The FDA recently approved another omega-3 fish oil drug from big pharma: AstraZeneca’s Epanova.
The drug is the first FDA-approved prescription omega-3 in free fatty acid form. The dosage of Epanova is two grams (two capsules) or four grams (four capsules), making it the first prescription omega-3 to have a dosing option as few as two capsules once a day, with or without food. Epanova joins GlaxoMisthKline’s Lovaza and Amarin’s Vascepa as fishy options for docs to prescribe.
Motley Fool’s senior biotech specialist Brain Orelli and health-care analyst David Williamson talk about the “weird” market dynamics for fish oil drugs in a segment of “Biotech Banter.” Epanova’s designed to use as an adjunct to diet to reduce triglyceride levels in adults with severe hypertriglyceridaemia (triglyceride levels greater than or equal to 500 mg/dL). The population of people with severe hypertriglyceridaemia is relatively low (four million), explains Williamson, compared to the population of people with moderate hypertriglyceridaemia, the market the drug company is aiming for in the future. This approval seems one step in a larger plan, according to the Fool’s analysts.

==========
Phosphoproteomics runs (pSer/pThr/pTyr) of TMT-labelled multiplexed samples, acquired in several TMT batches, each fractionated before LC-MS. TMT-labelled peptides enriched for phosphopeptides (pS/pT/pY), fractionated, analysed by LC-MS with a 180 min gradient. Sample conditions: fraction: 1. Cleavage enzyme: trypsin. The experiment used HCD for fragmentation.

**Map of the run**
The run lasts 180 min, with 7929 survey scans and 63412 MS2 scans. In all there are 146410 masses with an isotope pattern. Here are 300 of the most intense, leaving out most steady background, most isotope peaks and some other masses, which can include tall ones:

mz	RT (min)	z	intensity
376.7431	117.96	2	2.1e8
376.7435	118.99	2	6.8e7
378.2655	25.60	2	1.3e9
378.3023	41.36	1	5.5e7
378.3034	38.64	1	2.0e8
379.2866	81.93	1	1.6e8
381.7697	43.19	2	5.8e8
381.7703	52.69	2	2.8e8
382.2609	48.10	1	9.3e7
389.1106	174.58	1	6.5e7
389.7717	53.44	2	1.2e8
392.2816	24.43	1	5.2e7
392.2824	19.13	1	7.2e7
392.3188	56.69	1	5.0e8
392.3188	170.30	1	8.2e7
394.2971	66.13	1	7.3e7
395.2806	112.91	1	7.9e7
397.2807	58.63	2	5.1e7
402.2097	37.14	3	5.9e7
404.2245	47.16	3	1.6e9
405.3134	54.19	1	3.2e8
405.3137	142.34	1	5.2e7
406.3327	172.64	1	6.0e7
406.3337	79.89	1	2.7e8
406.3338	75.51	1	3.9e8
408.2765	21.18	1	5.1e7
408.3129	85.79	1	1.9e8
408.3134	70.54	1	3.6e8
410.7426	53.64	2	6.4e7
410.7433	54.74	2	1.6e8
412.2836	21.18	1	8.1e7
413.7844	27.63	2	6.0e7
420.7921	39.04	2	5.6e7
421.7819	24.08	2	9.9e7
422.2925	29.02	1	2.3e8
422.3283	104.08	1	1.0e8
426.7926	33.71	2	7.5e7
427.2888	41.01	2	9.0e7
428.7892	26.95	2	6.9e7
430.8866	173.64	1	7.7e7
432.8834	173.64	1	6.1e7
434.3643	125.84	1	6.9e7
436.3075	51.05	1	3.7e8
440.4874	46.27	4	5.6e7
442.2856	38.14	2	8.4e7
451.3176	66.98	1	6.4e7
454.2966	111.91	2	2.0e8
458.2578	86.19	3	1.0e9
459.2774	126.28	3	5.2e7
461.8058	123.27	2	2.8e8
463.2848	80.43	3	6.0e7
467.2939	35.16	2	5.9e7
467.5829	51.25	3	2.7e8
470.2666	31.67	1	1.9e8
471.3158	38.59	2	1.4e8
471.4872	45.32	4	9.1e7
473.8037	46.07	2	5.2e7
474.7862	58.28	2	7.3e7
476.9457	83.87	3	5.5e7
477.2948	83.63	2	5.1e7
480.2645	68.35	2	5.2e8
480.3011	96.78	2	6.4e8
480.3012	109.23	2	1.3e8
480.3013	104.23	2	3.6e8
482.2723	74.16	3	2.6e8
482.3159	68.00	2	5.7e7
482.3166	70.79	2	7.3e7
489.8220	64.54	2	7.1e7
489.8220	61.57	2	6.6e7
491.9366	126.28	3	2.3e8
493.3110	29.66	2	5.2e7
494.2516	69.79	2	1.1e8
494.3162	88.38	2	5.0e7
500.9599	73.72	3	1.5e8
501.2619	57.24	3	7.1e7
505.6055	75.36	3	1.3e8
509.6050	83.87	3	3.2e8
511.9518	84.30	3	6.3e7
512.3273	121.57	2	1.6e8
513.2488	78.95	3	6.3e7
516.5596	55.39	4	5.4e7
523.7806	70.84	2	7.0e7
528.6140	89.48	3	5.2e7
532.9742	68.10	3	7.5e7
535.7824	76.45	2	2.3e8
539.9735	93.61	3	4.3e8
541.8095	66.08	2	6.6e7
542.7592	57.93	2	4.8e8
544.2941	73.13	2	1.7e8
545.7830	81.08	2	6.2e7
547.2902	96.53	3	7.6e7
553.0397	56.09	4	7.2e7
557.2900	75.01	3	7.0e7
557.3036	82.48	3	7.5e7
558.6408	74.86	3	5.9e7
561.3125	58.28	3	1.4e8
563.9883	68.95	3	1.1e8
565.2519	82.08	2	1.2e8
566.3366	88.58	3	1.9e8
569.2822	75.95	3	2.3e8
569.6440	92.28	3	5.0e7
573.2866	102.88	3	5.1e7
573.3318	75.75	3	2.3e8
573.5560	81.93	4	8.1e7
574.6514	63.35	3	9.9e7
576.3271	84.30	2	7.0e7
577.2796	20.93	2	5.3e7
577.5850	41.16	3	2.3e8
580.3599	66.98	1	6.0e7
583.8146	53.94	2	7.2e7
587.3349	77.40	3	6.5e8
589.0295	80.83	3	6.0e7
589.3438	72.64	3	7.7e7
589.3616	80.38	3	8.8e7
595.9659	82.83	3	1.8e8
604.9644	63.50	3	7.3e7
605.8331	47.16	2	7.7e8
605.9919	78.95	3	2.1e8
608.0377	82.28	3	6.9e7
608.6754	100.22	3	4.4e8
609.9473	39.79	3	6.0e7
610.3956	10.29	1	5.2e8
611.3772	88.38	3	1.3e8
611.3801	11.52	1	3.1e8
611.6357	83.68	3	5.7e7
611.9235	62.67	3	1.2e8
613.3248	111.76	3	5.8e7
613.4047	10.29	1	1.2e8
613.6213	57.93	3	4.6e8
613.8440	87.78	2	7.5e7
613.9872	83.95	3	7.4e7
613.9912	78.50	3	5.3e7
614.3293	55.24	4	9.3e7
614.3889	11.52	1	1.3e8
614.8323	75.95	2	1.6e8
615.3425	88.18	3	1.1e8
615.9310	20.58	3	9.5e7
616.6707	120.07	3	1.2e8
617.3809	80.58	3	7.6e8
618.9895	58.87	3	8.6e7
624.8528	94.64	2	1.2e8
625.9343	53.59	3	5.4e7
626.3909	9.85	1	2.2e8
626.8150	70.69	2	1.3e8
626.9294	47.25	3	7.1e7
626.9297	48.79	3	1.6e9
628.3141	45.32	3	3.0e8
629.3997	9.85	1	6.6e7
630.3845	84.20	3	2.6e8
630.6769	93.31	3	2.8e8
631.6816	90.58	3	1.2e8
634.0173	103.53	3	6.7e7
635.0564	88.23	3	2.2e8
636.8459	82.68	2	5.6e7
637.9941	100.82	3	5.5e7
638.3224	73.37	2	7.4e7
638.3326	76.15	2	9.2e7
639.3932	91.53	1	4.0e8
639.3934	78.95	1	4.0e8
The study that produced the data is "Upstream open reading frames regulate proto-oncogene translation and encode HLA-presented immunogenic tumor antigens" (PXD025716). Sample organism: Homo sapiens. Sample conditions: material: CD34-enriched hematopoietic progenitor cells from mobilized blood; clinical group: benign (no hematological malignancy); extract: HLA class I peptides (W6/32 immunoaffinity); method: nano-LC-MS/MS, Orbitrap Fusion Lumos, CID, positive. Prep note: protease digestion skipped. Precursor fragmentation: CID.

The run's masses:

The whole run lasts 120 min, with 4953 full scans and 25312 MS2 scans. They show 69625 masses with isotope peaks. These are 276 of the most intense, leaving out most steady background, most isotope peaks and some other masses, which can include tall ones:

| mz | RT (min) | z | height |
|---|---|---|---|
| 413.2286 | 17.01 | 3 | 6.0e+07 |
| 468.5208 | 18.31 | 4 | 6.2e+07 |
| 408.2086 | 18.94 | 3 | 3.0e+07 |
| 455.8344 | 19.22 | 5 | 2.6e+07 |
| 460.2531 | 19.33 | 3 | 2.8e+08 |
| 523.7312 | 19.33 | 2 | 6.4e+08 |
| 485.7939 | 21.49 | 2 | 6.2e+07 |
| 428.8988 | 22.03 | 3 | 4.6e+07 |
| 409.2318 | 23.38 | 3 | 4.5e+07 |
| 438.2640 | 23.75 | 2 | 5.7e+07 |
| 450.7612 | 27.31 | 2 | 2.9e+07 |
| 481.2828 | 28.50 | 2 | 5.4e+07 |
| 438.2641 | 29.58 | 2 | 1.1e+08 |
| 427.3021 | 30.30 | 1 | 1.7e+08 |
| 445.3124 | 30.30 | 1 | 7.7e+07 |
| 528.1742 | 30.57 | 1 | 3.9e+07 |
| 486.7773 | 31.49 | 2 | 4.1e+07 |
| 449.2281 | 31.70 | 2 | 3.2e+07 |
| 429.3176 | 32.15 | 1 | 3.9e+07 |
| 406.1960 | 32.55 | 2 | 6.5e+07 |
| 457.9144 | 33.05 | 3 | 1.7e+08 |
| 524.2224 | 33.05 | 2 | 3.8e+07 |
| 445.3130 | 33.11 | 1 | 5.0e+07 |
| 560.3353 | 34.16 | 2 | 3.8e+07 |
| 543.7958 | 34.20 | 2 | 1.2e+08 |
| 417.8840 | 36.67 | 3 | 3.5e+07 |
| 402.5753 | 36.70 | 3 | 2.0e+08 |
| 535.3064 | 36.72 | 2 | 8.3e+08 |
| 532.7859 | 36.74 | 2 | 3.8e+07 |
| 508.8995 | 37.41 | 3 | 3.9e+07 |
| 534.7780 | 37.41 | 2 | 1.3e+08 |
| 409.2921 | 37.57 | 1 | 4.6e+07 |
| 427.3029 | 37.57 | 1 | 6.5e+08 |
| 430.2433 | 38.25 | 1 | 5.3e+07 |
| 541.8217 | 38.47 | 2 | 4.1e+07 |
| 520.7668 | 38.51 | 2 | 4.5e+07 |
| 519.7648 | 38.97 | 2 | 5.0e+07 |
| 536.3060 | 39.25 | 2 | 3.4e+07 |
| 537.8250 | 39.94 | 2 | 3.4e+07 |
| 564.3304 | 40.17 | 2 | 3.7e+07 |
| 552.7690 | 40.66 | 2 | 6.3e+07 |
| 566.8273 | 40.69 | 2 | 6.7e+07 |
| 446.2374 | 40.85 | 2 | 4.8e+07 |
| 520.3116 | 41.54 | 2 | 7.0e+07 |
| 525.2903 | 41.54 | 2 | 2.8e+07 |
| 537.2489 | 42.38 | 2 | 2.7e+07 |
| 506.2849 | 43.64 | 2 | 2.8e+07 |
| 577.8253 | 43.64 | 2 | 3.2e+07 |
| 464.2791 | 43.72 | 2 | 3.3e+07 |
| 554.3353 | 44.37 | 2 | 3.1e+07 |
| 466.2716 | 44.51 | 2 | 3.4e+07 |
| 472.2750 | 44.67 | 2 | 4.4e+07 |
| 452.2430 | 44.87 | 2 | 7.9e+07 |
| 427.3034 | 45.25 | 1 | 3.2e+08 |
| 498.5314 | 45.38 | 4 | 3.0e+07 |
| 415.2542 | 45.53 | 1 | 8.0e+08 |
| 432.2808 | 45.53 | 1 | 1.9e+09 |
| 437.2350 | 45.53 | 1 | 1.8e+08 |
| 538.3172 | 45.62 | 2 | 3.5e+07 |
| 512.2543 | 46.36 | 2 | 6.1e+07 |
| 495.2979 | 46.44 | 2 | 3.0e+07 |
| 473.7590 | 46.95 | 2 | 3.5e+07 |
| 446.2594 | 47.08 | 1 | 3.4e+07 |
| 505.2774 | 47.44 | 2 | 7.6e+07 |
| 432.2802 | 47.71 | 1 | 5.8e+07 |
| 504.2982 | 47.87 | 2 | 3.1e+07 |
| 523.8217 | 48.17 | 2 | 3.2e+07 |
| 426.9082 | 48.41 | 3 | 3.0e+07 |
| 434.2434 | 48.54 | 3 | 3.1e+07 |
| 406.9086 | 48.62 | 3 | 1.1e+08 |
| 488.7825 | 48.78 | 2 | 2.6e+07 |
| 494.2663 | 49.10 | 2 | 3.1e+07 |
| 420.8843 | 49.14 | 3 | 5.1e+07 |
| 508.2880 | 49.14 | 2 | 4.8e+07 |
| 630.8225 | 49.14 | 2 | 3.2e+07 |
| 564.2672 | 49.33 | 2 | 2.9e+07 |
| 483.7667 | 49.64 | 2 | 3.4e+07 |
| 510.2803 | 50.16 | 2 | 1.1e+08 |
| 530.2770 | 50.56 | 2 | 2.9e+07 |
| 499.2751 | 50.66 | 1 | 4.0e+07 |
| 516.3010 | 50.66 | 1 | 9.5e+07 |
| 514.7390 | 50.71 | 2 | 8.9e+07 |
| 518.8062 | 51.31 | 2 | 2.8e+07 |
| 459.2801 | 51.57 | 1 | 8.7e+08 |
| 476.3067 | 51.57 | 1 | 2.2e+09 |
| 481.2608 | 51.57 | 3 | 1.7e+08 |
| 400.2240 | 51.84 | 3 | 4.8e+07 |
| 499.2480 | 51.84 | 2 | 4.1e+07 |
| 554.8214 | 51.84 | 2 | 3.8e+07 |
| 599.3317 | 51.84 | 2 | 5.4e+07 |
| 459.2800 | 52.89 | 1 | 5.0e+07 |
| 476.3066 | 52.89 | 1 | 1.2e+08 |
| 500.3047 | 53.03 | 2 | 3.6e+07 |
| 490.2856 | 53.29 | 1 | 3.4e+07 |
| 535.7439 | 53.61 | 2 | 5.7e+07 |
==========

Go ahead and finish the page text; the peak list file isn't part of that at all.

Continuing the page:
“We'll have to see whether AstraZeneca can use its marketing muscle to succeed where Amarin has failed,” writes Orelli on the Fool’s site. “Epanova has some advantages because it can be taken just once a day and doesn't have to be taken with food, but it's debatable whether those are big enough to get patients to switch.”
Gotta wonder, however, what marketing muscle named the drug. “No va” means “no go” in Spanish. “EPA no go” doesn’t seem like the most optimistic moniker for a new fish oil pill.
In the meantime, spotlight on a new prescription fish oil pill may spill over onto existing OTC options.
Sales of Epanova are expected to reach at least $322 million a year by 2018, according to TechTimes.com.